Bible Knowledge Questions and Answers

What is Job About?

A lot of people think Job is about how he never cursed God, and how God knew Job wouldn’t curse him, but if you read the book, you will find Job did sin against God after the second affliction.. it took him a while but he did it.

The book of Job is a very straight forward book, yet it seems to be the most misunderstood. Many people think it is about a heavenly bet, a man seeking answers only to never get them when he meets God, and a man who didn’t curse God.

This isn’t actually the case. If one only reads the first three chapters, then skips to the end, it might seem as though Job was victorious and doesn’t curse God. However, he did blaspheme God. It becomes clear that God did indeed give Job the answer he needed to hear.

Source of Job’s Grief

Today’s readers of Job read the story, and the focus is on his loss. All of his children died, all of his riches gone and his health devastated. Clearly, Job was deeply hurt by his loss! We try to put ourselves in his shoes. Often, we draw the conclusion that Job’s sadness is caused by losing so much.

Yet, that’s probably not what’s really bothering him, believe it or not.

Here is a man who has lost everything, except for one thing… his righteousness. He’s still hanging on to it. It’s all he has left! Suddenly, his own righteousness becomes so important, it is more important than his opinion of God.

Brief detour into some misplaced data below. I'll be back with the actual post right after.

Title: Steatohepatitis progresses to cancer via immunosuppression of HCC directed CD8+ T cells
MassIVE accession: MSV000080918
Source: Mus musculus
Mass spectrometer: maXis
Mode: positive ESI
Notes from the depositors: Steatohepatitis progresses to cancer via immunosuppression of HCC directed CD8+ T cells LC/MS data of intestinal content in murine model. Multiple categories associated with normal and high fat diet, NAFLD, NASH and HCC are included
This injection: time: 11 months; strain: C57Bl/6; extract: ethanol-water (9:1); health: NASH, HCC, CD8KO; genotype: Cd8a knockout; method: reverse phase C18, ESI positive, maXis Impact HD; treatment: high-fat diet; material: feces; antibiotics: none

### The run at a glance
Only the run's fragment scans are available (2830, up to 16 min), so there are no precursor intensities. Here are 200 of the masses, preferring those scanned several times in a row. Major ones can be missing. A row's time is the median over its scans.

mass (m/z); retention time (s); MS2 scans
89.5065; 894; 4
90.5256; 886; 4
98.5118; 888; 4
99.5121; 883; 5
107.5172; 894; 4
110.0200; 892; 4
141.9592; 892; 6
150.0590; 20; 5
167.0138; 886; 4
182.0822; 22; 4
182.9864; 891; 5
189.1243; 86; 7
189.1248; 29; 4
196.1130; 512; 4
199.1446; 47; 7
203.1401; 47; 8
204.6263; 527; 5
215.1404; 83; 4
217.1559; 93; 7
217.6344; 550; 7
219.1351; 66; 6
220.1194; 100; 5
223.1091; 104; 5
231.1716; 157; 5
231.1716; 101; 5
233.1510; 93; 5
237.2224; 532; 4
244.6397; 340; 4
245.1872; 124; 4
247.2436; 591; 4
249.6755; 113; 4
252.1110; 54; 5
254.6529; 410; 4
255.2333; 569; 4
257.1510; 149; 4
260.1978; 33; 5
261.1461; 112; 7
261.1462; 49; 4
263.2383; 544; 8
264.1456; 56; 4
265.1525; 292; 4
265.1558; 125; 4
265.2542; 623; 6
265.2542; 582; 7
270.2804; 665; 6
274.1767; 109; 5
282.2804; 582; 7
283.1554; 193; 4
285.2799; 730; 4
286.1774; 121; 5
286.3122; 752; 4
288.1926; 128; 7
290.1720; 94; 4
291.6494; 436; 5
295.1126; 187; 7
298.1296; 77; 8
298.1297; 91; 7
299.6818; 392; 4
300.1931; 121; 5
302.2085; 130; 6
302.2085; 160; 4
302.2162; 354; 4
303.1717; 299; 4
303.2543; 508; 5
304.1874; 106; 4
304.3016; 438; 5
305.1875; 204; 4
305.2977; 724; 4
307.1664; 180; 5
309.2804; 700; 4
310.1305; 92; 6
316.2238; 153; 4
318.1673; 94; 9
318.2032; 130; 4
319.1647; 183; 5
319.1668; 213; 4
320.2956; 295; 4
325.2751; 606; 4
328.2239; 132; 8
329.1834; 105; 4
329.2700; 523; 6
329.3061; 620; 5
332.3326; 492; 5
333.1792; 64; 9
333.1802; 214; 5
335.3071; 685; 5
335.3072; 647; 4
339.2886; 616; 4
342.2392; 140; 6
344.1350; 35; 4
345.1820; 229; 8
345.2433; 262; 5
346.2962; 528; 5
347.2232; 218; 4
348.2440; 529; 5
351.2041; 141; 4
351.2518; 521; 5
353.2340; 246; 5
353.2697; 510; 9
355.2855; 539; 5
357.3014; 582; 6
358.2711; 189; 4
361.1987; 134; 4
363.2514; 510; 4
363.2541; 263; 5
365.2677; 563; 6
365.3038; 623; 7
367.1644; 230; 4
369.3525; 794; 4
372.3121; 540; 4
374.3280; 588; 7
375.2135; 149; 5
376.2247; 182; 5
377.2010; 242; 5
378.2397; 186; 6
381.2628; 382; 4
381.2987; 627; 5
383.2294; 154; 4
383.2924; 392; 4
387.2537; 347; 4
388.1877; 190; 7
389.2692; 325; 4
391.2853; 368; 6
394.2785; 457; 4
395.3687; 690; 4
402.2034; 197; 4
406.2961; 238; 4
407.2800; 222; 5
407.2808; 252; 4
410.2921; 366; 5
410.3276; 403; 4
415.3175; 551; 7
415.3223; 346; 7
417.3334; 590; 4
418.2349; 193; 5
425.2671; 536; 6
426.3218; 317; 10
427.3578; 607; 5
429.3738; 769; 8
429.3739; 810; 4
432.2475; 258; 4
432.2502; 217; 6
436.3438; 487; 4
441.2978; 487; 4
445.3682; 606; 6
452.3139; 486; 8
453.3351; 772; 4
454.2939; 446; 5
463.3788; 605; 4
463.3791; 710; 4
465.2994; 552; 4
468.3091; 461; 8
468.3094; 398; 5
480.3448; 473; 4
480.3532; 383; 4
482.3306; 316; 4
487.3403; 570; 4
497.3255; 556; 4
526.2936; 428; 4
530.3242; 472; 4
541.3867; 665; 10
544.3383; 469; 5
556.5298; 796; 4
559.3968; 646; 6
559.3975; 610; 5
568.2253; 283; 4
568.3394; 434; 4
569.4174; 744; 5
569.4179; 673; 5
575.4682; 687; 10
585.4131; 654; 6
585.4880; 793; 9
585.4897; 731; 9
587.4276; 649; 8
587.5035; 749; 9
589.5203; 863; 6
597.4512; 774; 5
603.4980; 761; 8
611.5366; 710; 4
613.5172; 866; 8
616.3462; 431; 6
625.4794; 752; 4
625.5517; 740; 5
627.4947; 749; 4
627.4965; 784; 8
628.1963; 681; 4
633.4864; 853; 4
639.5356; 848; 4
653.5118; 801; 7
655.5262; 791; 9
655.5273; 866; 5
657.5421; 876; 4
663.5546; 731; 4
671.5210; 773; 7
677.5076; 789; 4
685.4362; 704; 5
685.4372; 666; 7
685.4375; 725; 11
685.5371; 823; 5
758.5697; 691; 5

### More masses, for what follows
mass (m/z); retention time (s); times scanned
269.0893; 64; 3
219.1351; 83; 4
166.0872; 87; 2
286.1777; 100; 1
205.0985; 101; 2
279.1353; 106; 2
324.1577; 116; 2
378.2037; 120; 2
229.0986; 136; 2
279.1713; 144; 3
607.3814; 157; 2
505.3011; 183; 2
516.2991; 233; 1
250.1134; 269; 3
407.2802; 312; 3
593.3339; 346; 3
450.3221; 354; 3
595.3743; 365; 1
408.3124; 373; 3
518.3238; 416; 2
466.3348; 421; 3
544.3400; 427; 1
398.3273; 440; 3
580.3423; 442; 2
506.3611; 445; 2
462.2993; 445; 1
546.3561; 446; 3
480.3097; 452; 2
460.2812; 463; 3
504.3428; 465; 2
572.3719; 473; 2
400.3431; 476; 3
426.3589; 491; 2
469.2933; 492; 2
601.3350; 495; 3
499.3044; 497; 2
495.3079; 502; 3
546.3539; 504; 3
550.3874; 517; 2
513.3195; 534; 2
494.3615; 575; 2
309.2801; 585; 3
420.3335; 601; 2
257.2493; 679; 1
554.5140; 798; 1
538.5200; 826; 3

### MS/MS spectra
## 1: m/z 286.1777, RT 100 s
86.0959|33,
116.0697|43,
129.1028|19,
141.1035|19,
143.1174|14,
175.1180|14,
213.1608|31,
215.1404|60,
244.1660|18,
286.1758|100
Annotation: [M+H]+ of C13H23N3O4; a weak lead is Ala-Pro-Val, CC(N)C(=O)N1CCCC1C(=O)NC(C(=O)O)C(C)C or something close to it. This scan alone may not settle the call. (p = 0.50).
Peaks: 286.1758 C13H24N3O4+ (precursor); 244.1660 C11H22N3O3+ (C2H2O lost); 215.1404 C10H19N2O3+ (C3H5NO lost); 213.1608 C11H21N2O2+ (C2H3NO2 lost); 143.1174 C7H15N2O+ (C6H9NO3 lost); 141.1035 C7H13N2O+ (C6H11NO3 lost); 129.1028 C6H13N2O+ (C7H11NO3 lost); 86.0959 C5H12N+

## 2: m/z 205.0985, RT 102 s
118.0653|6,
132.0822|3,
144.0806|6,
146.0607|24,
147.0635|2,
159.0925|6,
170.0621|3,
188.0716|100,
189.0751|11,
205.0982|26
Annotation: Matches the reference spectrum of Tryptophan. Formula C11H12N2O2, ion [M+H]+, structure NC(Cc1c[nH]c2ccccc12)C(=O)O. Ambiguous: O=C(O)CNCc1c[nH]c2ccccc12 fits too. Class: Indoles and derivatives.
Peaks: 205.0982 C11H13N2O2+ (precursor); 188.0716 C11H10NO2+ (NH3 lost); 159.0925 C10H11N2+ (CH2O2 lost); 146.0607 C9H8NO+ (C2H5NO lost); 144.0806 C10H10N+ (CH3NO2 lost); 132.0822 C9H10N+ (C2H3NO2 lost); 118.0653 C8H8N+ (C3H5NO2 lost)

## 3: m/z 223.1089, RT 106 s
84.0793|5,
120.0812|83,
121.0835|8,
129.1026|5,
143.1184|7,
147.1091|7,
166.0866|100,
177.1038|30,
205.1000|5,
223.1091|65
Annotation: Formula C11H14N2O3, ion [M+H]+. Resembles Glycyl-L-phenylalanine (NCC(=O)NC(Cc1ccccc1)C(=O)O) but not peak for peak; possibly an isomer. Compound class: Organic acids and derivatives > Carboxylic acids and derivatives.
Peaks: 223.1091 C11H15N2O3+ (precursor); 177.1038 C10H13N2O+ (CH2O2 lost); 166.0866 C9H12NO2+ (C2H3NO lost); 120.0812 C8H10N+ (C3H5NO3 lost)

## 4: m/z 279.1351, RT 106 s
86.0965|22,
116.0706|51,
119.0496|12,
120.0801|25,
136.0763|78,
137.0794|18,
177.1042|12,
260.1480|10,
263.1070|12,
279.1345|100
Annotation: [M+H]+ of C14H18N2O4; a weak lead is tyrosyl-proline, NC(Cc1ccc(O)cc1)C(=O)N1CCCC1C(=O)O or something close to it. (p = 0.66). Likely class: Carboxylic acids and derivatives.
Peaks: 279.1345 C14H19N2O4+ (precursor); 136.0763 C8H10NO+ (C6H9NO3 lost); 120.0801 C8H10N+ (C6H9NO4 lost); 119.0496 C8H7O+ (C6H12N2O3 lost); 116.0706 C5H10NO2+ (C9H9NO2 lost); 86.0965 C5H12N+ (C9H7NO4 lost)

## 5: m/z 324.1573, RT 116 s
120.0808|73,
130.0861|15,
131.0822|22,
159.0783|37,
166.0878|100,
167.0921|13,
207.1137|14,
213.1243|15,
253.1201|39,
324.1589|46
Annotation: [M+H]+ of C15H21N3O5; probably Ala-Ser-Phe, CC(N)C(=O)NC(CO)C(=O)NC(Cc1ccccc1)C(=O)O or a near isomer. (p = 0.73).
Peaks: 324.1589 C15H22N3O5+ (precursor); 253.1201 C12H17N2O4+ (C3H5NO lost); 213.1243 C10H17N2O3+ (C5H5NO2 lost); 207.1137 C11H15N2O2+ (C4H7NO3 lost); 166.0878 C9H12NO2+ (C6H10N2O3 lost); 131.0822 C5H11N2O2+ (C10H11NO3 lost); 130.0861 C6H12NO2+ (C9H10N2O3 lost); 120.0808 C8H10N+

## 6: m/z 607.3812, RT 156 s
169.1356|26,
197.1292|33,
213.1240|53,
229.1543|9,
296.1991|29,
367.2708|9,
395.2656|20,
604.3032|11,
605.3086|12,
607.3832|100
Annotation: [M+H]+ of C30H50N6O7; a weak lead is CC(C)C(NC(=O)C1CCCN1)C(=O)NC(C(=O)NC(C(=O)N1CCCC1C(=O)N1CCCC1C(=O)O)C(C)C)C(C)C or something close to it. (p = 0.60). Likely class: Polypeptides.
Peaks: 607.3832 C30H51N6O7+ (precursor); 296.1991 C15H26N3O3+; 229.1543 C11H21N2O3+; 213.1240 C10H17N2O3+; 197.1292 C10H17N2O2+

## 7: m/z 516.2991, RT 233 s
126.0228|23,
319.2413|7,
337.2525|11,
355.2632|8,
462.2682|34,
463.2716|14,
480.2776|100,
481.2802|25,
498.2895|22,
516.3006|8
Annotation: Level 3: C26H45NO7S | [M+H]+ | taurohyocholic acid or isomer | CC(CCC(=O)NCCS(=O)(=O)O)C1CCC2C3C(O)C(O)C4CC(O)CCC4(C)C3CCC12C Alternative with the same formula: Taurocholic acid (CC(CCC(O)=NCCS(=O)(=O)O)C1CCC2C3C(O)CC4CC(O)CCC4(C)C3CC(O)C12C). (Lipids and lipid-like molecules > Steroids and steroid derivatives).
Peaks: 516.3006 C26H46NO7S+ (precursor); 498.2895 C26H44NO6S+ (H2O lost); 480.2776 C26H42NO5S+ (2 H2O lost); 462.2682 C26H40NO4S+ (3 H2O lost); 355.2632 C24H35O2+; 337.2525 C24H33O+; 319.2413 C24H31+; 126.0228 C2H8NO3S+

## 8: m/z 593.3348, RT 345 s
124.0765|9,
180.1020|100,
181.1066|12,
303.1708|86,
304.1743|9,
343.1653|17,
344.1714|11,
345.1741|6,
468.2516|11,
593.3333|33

If he built his entire life around being righteous, and that righteousness wasn’t enough to prevent such devastating loss, then what point is there in it? His very foundation was shaken. He built his life on righteousness, and even it wasn’t enough to stop this terrible loss. Job wanted to die, because he thought all his work in being righteous was for nothing.

On top of this, Job believed God directly caused these terrible things to happen to him.

Job had faith in his righteousness, but he lost his faith in God.

The rest of the story focuses on Job’s righteousness. Almost 40 chapters and it all surrounds Job’s righteousness. Job believes that he is so great that, in fact, nothing bad should ever happen to him. He goes through long lists of all the nice things he does and all the bad things he doesn’t do.

It might sound like Job is bragging, but he says all these great things about himself to make a these points:

  • There is no advantage to being righteous
  • The bad people are happy while Job tries to be righteous to a God who doesn’t care.
  • Job doesn’t want to live in a world where righteousness is rewarded with rebuke
  • God is punishing Job even though he doesn’t deserve it

NET Job 6:4
4) For the arrows of the Almighty are within me; my spirit drinks their poison; God’s sudden terrors are arrayed against me.

9) And that God would be willing to crush me, that he would let loose his hand and kill me.

NET Job 7:20
20) If I have sinned – what have I done to you, O watcher of men? Why have you set me as your target? Have I become a burden to you?

As the story unfolds, Satan indeed gets Job to curse God. Job comes to the wrong conclusion that God let him down and Job accuses God of much wrong.